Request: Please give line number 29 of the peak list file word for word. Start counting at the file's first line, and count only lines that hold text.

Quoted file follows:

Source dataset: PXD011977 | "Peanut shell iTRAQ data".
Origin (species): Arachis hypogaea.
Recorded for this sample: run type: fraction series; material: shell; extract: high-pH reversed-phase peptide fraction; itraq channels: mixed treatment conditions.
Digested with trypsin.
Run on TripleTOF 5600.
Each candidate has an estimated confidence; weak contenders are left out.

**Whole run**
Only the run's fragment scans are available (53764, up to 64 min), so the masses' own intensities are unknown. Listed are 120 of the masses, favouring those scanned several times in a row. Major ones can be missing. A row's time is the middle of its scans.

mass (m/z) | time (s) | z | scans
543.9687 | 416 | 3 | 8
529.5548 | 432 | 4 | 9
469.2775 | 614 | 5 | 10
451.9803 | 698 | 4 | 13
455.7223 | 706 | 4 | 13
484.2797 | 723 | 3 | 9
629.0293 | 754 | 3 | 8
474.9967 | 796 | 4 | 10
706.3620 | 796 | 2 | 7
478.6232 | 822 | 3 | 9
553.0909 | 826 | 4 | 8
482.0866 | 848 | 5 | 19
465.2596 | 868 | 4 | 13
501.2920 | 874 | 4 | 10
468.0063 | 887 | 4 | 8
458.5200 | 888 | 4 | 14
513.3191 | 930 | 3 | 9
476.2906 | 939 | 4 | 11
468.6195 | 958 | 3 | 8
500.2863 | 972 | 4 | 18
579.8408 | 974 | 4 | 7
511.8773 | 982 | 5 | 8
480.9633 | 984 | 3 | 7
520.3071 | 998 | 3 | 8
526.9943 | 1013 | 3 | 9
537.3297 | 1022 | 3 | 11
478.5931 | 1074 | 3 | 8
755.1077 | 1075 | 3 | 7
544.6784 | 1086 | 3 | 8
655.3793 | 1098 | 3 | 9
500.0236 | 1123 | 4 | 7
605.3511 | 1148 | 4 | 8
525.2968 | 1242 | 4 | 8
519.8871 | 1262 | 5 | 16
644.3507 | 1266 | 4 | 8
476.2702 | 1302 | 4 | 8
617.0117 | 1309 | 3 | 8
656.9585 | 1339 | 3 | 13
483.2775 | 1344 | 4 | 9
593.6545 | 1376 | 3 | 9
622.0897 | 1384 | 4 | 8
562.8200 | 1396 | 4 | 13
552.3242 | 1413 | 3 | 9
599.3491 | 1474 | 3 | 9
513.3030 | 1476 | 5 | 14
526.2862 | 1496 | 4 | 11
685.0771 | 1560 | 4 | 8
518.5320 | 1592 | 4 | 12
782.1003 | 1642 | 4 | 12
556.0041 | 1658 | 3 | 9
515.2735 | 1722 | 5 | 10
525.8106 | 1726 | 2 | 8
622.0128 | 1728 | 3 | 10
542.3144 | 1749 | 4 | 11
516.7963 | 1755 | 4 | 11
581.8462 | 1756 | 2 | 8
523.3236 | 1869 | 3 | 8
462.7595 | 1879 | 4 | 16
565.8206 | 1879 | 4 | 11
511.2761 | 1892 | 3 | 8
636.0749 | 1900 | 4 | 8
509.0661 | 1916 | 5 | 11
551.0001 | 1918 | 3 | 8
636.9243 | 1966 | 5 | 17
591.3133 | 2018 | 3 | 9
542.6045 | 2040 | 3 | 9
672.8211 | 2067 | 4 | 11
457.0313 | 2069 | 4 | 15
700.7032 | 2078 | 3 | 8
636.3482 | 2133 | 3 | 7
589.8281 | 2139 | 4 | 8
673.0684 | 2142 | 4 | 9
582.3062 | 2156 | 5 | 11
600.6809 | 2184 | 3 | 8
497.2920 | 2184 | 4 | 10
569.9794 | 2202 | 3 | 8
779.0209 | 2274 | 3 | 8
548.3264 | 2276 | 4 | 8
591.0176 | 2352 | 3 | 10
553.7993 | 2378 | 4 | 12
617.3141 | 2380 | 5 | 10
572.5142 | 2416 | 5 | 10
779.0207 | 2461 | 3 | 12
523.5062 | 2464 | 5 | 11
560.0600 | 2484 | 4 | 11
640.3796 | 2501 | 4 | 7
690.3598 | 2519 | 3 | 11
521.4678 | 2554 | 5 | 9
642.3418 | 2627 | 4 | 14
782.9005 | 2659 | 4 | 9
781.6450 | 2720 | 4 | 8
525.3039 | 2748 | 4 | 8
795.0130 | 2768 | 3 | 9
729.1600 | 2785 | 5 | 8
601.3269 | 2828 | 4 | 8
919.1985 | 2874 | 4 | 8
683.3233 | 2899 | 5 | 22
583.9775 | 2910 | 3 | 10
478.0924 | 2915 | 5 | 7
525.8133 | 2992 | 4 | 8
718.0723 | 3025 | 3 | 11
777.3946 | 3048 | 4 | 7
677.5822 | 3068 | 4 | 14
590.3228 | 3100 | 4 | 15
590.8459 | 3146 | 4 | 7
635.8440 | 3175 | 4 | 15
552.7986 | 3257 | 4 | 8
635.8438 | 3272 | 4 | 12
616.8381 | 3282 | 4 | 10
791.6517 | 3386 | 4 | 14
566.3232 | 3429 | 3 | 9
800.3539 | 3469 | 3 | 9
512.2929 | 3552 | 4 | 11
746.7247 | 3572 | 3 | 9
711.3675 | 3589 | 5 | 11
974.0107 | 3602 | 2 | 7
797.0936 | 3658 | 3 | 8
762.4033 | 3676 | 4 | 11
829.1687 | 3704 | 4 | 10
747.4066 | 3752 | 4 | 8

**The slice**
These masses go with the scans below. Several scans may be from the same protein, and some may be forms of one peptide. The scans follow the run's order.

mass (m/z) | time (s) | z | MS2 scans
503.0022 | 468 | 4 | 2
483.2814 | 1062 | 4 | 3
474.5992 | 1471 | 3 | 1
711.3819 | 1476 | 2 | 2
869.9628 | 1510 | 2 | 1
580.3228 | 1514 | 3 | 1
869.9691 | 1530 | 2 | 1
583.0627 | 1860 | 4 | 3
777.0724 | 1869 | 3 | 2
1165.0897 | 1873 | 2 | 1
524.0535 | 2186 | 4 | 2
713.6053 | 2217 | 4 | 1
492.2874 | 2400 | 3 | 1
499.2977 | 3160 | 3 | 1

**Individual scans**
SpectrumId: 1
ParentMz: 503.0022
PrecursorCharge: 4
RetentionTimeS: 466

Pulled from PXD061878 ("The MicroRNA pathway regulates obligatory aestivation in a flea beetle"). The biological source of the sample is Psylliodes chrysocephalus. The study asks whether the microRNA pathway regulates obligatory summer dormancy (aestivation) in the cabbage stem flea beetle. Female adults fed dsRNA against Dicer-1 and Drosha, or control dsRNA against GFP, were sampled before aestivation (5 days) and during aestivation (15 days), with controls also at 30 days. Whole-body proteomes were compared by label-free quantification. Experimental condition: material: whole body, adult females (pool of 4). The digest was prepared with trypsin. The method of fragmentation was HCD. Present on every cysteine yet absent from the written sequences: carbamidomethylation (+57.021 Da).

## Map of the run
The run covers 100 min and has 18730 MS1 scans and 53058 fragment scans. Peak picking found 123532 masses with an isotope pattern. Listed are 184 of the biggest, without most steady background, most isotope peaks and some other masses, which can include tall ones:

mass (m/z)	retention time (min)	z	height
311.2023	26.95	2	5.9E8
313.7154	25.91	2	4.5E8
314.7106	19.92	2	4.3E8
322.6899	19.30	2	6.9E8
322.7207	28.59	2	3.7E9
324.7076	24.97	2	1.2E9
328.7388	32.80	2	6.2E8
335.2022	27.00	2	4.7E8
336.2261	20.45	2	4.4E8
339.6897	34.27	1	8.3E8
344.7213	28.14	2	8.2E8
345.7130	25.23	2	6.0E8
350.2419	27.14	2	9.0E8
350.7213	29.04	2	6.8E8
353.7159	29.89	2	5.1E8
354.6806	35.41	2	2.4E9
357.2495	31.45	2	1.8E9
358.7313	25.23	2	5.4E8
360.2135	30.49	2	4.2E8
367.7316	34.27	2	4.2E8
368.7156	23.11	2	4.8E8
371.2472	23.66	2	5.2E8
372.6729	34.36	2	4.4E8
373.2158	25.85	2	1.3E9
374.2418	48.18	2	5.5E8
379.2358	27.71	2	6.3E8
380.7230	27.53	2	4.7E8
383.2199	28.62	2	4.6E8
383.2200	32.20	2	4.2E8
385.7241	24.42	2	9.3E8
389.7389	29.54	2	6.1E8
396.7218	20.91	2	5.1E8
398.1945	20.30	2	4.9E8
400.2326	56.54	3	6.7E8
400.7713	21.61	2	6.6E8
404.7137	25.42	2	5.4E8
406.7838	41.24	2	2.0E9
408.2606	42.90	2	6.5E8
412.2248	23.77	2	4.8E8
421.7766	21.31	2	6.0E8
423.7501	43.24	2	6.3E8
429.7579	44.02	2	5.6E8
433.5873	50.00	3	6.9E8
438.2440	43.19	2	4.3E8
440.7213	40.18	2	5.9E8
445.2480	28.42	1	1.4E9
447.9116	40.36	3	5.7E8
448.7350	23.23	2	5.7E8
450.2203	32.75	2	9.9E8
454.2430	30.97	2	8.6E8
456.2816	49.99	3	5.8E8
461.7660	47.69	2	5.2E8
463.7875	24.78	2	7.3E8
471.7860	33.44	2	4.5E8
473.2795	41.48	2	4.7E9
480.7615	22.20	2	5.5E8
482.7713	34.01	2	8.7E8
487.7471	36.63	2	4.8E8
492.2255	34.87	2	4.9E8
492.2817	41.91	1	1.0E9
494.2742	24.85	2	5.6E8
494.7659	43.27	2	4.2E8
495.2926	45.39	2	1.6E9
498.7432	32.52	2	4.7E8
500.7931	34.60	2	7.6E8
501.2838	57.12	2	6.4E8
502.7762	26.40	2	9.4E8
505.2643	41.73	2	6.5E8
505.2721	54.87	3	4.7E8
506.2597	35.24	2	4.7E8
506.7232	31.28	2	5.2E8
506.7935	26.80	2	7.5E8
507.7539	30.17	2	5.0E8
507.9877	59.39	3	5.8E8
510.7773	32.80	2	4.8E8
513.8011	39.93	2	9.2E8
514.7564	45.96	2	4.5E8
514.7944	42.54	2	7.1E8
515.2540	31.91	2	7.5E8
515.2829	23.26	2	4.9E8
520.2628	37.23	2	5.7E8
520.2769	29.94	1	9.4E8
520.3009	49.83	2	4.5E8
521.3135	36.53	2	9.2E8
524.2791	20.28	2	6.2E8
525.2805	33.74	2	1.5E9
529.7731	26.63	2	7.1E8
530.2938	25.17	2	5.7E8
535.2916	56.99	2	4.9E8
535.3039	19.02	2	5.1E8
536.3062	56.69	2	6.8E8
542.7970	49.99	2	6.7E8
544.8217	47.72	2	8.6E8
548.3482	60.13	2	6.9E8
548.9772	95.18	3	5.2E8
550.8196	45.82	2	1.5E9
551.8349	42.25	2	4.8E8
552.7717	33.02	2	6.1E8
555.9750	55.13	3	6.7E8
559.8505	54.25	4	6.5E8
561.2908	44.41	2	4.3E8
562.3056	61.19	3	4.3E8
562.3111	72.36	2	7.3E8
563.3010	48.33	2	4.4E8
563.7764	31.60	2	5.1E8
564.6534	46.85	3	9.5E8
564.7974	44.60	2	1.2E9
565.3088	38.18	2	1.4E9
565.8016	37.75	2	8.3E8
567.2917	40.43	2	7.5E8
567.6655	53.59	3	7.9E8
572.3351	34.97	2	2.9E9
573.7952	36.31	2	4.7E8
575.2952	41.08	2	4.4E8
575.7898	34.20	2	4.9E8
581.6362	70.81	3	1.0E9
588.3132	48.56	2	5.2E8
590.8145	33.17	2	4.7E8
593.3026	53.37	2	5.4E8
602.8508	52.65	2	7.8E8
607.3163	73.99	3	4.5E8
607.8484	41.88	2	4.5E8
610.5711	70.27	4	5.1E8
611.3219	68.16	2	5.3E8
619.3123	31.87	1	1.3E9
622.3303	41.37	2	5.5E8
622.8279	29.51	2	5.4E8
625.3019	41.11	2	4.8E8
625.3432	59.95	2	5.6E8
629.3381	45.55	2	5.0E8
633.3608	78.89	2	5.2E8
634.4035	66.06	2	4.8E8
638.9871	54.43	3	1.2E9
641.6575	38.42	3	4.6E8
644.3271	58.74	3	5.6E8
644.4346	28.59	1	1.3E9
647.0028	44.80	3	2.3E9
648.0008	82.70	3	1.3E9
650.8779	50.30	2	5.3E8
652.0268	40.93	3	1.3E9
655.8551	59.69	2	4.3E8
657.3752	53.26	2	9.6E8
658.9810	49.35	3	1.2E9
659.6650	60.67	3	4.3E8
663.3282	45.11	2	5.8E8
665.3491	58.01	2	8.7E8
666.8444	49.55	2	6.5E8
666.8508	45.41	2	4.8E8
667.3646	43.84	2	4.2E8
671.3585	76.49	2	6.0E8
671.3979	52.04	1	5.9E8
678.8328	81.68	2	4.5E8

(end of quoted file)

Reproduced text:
500.2863 | 972 | 4 | 18